Different Modality, Different Training
I’m so excited that more and more people are learning about and receiving acupuncture and other forms of [formerly] “alternative” medicine. There is such beauty in all forms of medicine, and it’s so inspiring that there is a greater awareness of different options to both obtain and maintain health goals in different aspects of Mind, Body and Spirit. There is no one-size-fits-all in terms of health care, and so it’s important to explore alternative ways of approaching true holistic wellness.
With that being said, let’s get some clarity around acupuncture. I understand that there is a lot of information out there about different approaches to treatment with the use of acupuncture needles, and it can be overwhelming to choose a practitioner and approach that works best for you.
The number one thing you want to look for is that your acupuncturist is licensed in your state (This may seem obvious, but it never hurts to state this fact.). Many states, including Arizona, require acupuncturists to have a national certification through the National Certification Commission for Acupuncture and Oriental Medicine (NCCAOM). To receive this certification, an acupuncturist must have graduated from or completed training in a board-approved program of acupuncture with a minimum of 1,850 hours, including least 800 hours of clinical training. A candidate must then complete the National Board exam before applying for licensure. AZ License Requirements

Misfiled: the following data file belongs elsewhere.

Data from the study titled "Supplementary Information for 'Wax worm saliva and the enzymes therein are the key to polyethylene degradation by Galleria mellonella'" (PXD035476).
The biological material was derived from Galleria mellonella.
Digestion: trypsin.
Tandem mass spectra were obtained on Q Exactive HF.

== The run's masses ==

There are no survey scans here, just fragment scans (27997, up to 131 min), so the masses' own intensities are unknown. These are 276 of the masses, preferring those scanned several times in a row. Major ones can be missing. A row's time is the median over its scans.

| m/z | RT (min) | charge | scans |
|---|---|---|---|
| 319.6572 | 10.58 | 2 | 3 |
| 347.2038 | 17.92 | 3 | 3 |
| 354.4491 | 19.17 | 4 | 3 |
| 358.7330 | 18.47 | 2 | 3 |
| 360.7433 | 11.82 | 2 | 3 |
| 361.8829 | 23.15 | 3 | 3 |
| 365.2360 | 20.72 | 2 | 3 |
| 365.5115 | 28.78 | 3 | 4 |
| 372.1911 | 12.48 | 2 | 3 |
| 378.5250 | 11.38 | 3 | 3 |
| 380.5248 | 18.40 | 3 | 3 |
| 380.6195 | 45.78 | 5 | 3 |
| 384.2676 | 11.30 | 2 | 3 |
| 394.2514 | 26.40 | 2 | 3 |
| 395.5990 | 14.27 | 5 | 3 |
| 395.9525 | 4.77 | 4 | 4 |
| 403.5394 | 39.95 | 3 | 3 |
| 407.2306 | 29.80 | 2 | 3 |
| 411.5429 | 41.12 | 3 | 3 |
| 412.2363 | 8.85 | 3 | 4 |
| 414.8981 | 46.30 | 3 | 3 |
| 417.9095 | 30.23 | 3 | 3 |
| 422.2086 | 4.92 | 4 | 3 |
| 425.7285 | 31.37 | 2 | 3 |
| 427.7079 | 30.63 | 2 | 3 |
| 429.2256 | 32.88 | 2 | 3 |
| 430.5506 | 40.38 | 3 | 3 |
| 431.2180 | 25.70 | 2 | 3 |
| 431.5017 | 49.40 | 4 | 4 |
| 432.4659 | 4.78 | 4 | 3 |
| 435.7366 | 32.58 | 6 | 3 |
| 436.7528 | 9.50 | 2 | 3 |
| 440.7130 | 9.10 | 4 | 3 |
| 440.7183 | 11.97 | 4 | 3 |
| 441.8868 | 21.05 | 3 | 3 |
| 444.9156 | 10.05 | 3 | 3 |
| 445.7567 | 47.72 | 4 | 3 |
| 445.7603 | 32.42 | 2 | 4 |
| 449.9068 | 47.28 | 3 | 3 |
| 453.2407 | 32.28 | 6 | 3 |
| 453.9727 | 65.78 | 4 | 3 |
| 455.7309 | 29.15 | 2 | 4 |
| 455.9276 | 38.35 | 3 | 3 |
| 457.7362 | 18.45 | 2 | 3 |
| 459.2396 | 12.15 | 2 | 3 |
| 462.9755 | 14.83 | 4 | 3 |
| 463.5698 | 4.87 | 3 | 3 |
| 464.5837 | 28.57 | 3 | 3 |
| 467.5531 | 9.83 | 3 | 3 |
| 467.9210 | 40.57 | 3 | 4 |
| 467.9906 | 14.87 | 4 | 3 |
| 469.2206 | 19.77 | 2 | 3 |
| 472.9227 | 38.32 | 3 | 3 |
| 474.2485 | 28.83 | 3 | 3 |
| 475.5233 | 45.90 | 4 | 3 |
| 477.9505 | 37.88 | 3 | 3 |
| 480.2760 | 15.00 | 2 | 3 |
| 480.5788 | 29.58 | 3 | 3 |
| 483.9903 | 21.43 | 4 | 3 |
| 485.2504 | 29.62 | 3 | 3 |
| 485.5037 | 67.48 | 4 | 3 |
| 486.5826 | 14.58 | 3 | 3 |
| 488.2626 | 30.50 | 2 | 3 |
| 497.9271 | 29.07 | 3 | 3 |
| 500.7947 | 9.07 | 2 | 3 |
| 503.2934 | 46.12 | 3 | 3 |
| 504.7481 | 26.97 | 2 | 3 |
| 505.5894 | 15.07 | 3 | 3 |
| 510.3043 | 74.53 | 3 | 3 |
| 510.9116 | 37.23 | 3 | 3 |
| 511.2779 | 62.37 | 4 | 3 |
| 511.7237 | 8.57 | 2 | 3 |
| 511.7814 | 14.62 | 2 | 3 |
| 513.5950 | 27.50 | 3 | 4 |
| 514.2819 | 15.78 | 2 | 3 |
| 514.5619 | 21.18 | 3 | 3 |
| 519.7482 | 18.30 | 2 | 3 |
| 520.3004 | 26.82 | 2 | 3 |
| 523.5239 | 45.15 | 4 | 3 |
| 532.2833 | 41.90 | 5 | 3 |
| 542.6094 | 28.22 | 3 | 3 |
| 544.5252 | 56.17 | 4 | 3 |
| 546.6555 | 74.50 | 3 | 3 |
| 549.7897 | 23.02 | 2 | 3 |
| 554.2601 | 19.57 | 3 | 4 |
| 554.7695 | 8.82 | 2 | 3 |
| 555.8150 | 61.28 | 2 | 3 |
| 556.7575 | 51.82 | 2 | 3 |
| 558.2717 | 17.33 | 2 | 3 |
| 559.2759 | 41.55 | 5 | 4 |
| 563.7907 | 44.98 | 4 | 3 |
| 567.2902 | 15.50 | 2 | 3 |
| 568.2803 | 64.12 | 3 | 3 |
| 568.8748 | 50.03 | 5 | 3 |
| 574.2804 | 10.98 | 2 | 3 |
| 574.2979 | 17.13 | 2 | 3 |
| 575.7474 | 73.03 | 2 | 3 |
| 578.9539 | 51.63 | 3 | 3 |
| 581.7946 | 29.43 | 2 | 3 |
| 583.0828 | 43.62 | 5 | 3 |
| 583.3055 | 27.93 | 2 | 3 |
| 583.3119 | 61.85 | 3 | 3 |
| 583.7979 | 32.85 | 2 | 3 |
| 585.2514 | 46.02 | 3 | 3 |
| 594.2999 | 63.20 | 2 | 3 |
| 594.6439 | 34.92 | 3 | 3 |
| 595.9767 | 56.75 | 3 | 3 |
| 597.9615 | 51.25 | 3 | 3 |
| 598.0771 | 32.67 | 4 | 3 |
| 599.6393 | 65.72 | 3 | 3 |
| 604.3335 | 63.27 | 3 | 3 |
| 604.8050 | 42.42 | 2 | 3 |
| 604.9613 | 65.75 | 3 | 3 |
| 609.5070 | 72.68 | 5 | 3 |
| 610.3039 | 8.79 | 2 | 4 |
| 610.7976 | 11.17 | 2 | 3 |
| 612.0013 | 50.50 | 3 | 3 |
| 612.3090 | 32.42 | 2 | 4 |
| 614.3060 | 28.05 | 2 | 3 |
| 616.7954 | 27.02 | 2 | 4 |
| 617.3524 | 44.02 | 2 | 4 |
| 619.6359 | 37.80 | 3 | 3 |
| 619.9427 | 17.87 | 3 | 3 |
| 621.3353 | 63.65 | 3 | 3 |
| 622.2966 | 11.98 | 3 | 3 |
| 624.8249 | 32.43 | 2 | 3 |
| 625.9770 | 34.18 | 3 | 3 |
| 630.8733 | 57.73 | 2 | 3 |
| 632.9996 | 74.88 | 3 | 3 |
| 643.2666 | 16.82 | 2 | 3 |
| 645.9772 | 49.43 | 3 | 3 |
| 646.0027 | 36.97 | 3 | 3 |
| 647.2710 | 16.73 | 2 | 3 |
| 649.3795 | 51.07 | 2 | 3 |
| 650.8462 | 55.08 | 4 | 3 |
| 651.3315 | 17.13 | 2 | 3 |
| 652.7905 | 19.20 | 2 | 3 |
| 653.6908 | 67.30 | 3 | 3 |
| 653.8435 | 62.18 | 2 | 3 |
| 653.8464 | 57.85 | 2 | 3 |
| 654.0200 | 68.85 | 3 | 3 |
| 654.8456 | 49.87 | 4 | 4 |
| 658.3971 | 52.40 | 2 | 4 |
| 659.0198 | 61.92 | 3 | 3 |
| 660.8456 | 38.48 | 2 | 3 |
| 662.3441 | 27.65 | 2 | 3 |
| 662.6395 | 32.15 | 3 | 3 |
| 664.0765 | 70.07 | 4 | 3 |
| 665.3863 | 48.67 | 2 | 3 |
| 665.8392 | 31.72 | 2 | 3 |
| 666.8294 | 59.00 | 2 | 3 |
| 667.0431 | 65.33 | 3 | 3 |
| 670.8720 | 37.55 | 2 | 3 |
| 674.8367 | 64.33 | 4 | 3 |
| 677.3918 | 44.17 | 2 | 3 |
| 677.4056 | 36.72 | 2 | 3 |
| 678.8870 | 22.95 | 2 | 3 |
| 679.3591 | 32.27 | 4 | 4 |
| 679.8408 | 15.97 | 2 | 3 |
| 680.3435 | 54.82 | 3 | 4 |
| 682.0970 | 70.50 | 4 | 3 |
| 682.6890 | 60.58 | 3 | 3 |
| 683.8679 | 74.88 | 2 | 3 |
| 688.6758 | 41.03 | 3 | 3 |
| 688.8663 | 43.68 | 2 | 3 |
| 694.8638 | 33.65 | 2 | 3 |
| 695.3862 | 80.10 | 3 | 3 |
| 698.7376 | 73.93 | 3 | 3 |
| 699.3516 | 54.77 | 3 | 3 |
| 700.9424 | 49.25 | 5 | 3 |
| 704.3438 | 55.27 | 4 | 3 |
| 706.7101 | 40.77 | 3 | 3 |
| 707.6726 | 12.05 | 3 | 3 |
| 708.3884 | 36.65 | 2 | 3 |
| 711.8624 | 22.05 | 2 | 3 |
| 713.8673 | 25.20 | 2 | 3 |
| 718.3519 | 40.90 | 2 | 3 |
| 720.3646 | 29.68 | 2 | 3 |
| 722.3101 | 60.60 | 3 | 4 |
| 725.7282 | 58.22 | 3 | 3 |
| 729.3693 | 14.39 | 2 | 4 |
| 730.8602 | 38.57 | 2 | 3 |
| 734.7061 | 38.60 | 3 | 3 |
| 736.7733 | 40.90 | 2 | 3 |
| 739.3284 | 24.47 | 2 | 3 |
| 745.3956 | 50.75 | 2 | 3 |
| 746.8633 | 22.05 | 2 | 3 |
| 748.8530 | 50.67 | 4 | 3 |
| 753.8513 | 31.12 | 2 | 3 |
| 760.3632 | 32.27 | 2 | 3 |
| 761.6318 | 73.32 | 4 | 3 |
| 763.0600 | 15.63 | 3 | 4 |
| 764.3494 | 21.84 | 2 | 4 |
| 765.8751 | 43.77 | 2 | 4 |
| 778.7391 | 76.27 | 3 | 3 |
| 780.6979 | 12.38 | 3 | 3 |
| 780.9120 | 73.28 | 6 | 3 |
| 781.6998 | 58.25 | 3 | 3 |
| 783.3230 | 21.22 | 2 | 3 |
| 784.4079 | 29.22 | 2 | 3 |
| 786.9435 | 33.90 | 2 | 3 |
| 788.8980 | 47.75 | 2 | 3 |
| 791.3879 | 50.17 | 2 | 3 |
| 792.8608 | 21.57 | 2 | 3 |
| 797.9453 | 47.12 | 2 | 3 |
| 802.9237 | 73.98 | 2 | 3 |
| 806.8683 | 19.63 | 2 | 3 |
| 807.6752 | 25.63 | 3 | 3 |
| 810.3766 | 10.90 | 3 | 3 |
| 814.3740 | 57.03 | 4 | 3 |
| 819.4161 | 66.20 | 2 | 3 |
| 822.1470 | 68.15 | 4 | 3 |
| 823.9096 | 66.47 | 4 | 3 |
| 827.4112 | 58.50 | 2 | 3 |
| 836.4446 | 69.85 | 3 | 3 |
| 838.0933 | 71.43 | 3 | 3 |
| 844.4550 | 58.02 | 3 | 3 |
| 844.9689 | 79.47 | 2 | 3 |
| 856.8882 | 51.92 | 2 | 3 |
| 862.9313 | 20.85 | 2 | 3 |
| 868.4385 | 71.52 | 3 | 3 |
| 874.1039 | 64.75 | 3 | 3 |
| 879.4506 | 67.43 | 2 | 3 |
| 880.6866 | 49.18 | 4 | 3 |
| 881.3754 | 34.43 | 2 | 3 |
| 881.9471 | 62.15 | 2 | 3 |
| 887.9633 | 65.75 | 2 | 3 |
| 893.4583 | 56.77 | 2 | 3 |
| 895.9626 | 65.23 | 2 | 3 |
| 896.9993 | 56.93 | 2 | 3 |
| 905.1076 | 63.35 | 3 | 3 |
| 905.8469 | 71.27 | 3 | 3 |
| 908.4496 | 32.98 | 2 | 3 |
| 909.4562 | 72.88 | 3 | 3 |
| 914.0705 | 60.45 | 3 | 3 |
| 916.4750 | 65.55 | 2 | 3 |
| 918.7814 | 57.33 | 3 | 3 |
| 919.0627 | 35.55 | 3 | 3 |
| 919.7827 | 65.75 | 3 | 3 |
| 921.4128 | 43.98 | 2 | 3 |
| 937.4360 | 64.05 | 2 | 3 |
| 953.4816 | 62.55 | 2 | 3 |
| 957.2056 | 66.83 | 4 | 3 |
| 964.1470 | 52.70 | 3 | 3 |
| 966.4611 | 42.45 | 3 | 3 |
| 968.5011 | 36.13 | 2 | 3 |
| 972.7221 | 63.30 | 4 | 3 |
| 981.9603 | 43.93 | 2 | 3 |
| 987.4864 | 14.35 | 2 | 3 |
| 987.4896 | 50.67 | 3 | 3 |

Please note that the training requirements for a medical doctor to perform “Medical Acupuncture” differ greatly from those of a licensed acupuncturist. The American Board of Medical Acupuncture (ABMA) states:
“The whole course should be devoted to acquiring the knowledge and skill in acupuncture as well as the related basic theory for at least 200 hours of formal training….Of that program, at least 100 hours are to be clinical in nature, 100 hours didactic.” Medical Acupuncture Board
Like a medical doctor, when appropriate, a chiropractor is also able to incorporate basic acupuncture into their treatment plan. This is called “Chiropractic Acupuncture,” and here in the state of Arizona, the State of Arizona Board of Chiropractic Examiners requires chiropractors to complete “…100 hours of study in acupuncture at an accredited chiropractic college or postgraduate study with an instructor on the active or postgraduate staff of an accredited chiropractic college.” Arizona Chiropractic Board
Finally, there can also be a lot of confusion regarding the difference between “dry needling,” and acupuncture. While there are different approaches to dry needling, it is essentially a form of treatment in which a filiform needle in inserted in trigger points as a form of pain reduction. This therapy may include a practitioner rapidly inserting and removing the needle in a localized trigger point, or they may leave the needle in and attach it to an electrical stimulation (e-stim) device. Though dry needling is prohibited in some states, here in Arizona, many physical therapists and chiropractors have incorporated this modality into their practices. According to the Arizona Physical Therapy board, a licensed practitioner can deliver this therapy after going through a 24-hour training (27 hours for chiropractors). The governing board is clear to point out that “Dry needling cannot be delegated to any assistive personnel,” so for your safety, it is important to ensure that this guideline is followed in all settings. Please refer to Arizona PT Board for more information on this topic.